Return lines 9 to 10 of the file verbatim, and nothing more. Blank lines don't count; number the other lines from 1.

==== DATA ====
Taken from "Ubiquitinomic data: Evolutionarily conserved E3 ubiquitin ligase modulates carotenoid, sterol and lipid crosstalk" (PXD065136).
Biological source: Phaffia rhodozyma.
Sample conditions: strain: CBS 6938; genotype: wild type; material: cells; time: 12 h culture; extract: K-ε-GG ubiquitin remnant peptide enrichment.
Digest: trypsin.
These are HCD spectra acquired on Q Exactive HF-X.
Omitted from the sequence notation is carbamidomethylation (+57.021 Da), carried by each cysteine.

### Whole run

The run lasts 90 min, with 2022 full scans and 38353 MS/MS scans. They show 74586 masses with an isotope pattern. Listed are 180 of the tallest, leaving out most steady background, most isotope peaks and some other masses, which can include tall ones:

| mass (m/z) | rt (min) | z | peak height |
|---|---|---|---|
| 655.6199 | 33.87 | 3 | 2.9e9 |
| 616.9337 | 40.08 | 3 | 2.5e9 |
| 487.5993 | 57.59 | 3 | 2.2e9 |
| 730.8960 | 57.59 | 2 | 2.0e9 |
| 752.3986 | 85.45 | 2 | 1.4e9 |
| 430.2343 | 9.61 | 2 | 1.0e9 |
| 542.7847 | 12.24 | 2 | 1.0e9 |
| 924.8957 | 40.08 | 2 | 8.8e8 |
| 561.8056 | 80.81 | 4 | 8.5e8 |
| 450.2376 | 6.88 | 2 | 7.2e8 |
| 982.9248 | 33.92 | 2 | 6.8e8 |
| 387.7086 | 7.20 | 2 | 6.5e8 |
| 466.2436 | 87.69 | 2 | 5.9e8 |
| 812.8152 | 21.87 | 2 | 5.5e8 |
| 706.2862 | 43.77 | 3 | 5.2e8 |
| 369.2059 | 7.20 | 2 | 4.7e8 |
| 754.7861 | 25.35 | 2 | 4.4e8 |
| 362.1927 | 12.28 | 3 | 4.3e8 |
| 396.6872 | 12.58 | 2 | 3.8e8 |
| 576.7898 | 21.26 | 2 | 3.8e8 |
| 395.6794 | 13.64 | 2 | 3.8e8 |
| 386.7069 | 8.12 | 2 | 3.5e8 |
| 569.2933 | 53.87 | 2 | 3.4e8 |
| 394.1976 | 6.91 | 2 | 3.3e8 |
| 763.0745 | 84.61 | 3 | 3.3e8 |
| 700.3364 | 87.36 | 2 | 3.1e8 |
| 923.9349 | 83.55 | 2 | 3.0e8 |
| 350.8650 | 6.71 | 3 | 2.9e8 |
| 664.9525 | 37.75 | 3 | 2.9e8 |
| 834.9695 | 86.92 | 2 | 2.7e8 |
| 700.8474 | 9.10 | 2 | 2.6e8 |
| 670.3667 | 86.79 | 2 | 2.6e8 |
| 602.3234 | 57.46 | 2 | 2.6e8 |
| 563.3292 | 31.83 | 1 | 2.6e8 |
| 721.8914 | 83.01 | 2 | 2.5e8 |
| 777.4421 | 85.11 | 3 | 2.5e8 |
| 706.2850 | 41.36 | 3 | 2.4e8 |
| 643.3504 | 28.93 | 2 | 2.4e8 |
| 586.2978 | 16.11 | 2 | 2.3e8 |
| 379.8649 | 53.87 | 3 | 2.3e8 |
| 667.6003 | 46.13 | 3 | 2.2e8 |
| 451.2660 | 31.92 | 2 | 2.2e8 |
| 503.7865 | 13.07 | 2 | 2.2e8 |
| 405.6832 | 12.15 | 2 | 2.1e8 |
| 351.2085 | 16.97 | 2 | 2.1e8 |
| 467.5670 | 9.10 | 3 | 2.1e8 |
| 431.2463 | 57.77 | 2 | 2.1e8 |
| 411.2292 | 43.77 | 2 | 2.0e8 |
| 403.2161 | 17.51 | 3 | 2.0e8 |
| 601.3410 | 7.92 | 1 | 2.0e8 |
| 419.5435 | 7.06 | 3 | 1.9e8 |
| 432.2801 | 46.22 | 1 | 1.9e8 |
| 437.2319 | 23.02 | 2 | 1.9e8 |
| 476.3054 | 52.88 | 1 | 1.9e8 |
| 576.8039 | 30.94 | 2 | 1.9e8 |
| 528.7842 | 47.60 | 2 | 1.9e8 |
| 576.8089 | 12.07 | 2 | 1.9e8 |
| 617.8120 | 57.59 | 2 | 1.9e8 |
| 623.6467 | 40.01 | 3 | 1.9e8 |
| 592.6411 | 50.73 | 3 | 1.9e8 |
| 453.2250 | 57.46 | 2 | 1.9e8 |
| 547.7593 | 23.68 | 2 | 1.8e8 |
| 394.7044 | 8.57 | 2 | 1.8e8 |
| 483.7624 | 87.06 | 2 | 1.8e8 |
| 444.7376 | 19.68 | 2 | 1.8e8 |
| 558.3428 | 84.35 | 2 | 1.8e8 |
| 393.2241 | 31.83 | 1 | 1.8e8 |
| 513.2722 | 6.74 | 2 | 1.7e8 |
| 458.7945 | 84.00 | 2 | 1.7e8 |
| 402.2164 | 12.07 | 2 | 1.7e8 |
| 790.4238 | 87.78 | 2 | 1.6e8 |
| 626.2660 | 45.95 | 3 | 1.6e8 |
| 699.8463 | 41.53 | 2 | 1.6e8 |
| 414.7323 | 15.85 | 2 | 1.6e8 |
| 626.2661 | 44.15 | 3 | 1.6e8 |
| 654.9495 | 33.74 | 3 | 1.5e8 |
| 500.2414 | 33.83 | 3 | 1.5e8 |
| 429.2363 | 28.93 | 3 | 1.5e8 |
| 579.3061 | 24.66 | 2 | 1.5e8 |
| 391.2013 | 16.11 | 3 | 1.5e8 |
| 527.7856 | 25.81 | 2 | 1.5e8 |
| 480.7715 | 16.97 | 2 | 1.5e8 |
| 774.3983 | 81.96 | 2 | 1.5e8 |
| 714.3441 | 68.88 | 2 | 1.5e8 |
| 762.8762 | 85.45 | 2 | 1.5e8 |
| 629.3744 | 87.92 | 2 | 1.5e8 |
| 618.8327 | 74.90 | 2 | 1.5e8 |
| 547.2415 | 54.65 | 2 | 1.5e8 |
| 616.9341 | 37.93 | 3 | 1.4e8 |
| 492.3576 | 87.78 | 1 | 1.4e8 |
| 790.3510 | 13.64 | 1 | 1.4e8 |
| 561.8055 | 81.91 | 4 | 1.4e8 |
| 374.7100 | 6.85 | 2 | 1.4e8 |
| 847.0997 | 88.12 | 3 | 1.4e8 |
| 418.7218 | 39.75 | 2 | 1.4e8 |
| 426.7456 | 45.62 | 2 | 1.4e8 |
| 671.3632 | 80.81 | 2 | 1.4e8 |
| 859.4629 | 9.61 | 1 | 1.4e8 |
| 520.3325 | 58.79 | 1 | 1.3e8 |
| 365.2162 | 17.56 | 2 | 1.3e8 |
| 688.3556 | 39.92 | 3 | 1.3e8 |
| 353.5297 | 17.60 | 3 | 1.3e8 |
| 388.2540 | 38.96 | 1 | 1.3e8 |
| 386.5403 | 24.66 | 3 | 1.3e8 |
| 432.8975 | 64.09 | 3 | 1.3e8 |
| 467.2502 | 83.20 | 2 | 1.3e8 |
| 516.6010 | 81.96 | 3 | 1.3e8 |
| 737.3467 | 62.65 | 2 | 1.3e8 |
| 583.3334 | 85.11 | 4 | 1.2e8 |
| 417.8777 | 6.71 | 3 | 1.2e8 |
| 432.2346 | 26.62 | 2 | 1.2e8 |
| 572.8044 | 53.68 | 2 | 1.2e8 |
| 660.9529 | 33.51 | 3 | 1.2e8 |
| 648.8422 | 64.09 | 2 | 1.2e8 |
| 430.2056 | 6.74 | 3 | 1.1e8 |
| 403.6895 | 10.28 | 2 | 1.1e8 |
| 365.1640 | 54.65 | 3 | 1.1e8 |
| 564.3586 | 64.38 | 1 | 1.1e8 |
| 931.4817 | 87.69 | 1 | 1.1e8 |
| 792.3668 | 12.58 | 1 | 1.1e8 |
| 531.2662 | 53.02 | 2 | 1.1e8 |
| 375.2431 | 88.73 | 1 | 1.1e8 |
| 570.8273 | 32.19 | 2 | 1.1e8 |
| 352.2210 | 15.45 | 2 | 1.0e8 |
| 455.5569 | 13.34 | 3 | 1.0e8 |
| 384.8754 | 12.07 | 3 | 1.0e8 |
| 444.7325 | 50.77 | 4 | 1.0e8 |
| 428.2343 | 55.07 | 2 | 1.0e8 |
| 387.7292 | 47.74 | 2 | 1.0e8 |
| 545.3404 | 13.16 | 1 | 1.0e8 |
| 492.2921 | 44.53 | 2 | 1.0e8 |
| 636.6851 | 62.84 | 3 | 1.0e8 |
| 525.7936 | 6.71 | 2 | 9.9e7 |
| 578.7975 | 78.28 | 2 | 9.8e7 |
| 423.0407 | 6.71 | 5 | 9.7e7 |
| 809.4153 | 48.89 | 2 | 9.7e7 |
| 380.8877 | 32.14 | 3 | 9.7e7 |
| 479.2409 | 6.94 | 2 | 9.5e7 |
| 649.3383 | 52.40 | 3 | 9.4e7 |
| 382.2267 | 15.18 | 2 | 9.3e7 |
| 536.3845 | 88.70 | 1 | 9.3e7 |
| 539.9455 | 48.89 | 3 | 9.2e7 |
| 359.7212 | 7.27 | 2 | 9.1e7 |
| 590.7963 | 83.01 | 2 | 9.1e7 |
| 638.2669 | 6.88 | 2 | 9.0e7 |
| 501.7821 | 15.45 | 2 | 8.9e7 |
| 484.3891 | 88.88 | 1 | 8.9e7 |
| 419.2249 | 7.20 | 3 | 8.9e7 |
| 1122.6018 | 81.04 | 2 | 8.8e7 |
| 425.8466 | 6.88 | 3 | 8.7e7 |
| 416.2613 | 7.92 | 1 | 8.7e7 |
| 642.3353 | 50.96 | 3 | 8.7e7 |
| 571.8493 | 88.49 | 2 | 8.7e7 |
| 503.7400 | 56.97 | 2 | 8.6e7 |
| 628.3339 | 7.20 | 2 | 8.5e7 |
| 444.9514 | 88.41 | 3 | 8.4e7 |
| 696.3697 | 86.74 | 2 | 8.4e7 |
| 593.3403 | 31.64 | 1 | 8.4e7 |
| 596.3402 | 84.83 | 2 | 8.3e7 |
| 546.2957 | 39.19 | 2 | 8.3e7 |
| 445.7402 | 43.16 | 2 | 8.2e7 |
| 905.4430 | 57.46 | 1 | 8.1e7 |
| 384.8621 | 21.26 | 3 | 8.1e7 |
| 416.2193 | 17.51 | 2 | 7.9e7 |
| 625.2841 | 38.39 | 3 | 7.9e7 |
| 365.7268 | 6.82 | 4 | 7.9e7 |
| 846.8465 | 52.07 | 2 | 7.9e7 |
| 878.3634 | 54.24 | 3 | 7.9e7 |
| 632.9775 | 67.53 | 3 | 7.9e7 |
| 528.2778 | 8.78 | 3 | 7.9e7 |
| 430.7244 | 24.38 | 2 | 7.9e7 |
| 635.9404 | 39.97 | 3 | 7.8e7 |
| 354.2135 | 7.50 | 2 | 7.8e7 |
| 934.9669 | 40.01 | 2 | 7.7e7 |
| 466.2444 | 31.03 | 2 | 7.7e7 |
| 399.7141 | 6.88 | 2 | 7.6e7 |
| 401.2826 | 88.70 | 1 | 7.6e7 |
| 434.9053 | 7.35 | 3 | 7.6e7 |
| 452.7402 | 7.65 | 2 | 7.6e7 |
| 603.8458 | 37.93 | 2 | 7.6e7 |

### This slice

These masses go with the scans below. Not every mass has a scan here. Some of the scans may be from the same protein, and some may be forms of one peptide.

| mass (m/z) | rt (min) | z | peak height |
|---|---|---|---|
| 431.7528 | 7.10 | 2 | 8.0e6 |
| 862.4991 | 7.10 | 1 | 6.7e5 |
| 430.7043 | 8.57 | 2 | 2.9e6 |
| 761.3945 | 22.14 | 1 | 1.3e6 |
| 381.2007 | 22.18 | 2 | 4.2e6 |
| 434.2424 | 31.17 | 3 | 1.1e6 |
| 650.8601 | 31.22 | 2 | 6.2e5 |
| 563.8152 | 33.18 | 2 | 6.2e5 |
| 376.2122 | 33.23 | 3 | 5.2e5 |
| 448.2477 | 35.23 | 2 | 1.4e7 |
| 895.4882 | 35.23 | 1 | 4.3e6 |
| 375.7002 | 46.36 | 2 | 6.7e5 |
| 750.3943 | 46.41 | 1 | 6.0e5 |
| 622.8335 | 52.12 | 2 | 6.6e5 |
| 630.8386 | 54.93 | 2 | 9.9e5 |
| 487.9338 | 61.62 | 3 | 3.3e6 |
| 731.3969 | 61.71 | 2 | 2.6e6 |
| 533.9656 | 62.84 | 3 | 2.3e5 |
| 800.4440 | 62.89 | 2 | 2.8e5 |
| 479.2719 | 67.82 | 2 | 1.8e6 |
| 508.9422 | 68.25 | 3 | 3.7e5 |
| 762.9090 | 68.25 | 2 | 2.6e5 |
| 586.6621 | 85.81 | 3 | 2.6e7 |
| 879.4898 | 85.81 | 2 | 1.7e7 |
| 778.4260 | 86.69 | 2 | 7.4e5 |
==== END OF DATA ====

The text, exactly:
| mass (m/z) | rt (min) | z | peak height |
|---|---|---|---|